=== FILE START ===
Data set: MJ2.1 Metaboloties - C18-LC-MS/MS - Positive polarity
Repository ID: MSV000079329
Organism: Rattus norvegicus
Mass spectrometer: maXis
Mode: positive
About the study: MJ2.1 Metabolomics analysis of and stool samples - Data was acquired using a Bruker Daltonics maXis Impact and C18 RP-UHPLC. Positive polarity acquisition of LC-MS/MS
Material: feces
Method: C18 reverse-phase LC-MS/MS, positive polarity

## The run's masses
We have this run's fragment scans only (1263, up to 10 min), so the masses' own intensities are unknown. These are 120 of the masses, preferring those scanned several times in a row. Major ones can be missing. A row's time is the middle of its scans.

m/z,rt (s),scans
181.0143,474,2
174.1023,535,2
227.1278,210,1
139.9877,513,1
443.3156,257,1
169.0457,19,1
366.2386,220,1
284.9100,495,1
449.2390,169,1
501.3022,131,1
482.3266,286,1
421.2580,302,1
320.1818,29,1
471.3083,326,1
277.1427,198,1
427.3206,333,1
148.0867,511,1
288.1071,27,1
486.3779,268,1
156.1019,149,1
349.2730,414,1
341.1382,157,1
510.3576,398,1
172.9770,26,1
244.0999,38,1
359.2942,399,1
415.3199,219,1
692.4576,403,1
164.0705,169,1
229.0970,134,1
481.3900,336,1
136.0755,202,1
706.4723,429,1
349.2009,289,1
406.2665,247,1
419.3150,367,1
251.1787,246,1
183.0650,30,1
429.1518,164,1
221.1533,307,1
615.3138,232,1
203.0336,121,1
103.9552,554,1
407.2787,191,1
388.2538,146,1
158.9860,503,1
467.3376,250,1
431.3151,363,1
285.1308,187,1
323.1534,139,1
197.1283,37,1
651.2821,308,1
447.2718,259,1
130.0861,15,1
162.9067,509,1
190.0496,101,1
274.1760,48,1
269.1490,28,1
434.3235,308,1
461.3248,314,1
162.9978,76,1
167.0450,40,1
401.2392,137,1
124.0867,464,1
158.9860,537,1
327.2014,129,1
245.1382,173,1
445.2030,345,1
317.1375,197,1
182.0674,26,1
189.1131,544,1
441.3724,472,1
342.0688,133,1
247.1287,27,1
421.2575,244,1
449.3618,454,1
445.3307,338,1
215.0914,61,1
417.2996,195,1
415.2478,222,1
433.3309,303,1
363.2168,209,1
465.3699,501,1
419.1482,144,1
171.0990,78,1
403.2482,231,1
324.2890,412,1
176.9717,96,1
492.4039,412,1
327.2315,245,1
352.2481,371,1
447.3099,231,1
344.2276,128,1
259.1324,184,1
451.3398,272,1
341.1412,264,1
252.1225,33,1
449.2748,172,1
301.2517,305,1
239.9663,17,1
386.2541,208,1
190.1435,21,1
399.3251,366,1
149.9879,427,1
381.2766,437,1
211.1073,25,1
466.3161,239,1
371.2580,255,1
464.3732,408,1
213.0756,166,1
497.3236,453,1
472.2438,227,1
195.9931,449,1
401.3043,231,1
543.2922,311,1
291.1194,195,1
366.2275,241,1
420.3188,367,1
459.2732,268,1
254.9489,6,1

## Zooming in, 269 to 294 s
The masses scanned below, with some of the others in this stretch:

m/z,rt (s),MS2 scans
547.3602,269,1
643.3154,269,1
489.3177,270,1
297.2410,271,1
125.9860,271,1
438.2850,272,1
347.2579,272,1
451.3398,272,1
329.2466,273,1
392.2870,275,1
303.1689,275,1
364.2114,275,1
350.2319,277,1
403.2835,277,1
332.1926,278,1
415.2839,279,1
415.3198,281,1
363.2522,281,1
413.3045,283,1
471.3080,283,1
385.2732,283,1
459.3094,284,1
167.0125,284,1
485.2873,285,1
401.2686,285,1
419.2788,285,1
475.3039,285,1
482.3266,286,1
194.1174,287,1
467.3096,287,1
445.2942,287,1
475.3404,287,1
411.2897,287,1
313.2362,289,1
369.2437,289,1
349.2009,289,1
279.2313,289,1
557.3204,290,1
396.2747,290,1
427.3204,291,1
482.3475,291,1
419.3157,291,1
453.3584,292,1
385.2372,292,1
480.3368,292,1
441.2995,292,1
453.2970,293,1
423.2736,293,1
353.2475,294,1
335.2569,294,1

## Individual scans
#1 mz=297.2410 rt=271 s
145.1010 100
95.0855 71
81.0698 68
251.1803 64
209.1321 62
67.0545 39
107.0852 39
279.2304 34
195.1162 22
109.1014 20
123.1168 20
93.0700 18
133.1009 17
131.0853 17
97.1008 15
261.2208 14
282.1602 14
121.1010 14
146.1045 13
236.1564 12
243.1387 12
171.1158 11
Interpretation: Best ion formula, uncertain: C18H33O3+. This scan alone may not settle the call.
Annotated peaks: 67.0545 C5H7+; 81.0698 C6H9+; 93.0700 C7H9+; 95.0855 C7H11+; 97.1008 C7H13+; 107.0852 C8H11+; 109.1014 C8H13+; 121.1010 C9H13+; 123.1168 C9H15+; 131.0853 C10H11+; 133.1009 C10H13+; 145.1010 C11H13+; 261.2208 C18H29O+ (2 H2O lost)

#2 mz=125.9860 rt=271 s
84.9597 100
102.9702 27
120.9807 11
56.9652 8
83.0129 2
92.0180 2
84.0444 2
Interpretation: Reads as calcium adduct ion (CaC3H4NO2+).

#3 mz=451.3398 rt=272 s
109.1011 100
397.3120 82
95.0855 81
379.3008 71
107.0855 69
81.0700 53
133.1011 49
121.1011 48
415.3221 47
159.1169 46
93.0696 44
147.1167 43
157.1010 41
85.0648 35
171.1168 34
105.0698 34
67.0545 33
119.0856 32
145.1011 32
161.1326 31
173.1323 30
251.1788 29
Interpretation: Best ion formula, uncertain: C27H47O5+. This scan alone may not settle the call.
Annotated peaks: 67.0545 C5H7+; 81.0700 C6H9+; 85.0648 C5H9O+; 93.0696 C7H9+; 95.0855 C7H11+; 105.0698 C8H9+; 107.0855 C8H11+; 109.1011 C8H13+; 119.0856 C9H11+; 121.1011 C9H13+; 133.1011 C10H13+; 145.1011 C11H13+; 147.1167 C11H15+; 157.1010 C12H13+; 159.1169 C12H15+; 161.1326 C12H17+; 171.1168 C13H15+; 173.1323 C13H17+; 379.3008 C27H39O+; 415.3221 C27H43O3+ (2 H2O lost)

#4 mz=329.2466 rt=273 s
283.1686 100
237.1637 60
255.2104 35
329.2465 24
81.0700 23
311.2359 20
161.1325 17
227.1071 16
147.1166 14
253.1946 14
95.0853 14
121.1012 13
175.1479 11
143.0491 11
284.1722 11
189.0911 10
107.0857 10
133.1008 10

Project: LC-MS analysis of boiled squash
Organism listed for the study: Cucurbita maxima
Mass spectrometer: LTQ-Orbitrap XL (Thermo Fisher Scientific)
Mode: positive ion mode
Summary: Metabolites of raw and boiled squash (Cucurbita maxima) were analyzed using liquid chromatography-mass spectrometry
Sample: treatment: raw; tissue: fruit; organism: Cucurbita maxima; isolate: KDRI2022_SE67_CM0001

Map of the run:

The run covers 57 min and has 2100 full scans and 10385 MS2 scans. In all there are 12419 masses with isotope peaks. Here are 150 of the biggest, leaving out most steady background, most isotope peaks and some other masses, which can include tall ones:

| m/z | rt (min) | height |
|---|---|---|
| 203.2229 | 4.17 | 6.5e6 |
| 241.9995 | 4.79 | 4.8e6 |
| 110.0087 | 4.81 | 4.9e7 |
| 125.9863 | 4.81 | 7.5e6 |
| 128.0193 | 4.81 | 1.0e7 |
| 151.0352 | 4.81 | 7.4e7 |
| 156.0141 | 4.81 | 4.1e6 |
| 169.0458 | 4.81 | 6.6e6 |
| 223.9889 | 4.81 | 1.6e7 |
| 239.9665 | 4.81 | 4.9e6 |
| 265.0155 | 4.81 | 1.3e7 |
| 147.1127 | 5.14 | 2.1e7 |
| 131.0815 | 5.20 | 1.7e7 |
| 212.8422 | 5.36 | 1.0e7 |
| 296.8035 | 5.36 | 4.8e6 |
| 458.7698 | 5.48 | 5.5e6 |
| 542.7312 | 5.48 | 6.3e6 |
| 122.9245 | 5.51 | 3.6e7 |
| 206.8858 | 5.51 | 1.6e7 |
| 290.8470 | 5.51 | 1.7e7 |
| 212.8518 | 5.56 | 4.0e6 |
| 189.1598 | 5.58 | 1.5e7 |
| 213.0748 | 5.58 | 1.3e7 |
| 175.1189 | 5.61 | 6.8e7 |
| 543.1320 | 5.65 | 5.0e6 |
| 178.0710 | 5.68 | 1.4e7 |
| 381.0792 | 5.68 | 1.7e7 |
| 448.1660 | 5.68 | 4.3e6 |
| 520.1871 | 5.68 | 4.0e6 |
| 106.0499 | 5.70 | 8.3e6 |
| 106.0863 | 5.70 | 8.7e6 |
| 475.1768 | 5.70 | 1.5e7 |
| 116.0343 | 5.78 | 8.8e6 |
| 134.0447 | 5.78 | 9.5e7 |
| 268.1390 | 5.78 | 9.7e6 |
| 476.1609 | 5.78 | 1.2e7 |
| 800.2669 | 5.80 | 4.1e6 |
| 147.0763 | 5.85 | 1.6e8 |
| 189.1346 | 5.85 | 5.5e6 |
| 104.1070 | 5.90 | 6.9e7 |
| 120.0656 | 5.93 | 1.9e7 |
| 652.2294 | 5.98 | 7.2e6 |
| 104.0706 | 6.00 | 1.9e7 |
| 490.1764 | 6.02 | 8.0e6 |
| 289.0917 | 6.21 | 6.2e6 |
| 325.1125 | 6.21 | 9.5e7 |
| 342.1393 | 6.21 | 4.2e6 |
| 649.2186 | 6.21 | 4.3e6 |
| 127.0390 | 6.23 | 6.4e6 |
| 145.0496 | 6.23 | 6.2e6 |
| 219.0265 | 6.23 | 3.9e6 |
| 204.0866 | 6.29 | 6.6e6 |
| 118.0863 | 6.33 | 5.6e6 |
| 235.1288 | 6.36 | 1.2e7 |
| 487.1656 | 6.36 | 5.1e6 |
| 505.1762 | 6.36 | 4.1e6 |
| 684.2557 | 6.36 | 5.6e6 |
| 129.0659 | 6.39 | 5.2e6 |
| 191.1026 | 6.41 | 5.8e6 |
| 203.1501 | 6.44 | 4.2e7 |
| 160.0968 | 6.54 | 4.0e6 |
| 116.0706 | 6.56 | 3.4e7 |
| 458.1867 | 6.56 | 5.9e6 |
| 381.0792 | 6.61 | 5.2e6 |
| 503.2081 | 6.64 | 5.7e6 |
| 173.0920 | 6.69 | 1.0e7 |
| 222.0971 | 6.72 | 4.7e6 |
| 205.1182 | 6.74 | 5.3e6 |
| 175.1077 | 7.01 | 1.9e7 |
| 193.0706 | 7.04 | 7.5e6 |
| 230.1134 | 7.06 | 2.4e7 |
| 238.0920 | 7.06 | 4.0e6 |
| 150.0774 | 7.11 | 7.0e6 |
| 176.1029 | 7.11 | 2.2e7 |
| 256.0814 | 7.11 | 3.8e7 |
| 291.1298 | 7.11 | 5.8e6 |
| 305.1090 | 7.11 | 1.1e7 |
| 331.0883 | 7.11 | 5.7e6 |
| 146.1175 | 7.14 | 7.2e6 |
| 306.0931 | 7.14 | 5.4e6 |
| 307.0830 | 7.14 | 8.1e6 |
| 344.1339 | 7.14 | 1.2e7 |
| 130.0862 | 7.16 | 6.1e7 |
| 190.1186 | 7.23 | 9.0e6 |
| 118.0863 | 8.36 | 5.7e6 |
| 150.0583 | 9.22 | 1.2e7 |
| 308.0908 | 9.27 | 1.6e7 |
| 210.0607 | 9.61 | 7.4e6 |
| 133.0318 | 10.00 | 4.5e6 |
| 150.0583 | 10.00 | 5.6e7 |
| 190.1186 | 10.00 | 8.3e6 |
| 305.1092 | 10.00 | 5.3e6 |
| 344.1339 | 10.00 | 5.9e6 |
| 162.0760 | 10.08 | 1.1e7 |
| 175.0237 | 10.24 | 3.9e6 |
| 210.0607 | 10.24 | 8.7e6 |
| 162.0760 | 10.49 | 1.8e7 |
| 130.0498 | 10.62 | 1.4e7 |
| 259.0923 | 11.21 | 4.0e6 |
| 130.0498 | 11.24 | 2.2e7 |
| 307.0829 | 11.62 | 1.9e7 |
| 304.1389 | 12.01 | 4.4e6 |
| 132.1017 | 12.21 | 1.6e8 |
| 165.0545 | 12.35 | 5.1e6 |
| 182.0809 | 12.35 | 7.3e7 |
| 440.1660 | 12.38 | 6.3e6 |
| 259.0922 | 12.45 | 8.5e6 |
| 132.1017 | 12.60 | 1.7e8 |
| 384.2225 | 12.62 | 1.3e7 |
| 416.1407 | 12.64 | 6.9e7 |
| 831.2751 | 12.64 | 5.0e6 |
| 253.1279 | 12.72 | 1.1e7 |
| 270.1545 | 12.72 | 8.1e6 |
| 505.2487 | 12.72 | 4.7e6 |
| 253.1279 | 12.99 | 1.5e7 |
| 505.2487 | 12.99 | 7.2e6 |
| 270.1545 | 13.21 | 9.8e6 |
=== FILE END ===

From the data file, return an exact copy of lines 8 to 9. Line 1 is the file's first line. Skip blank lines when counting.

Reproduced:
Method: C18 reverse-phase LC-MS/MS, positive polarity

## The run's masses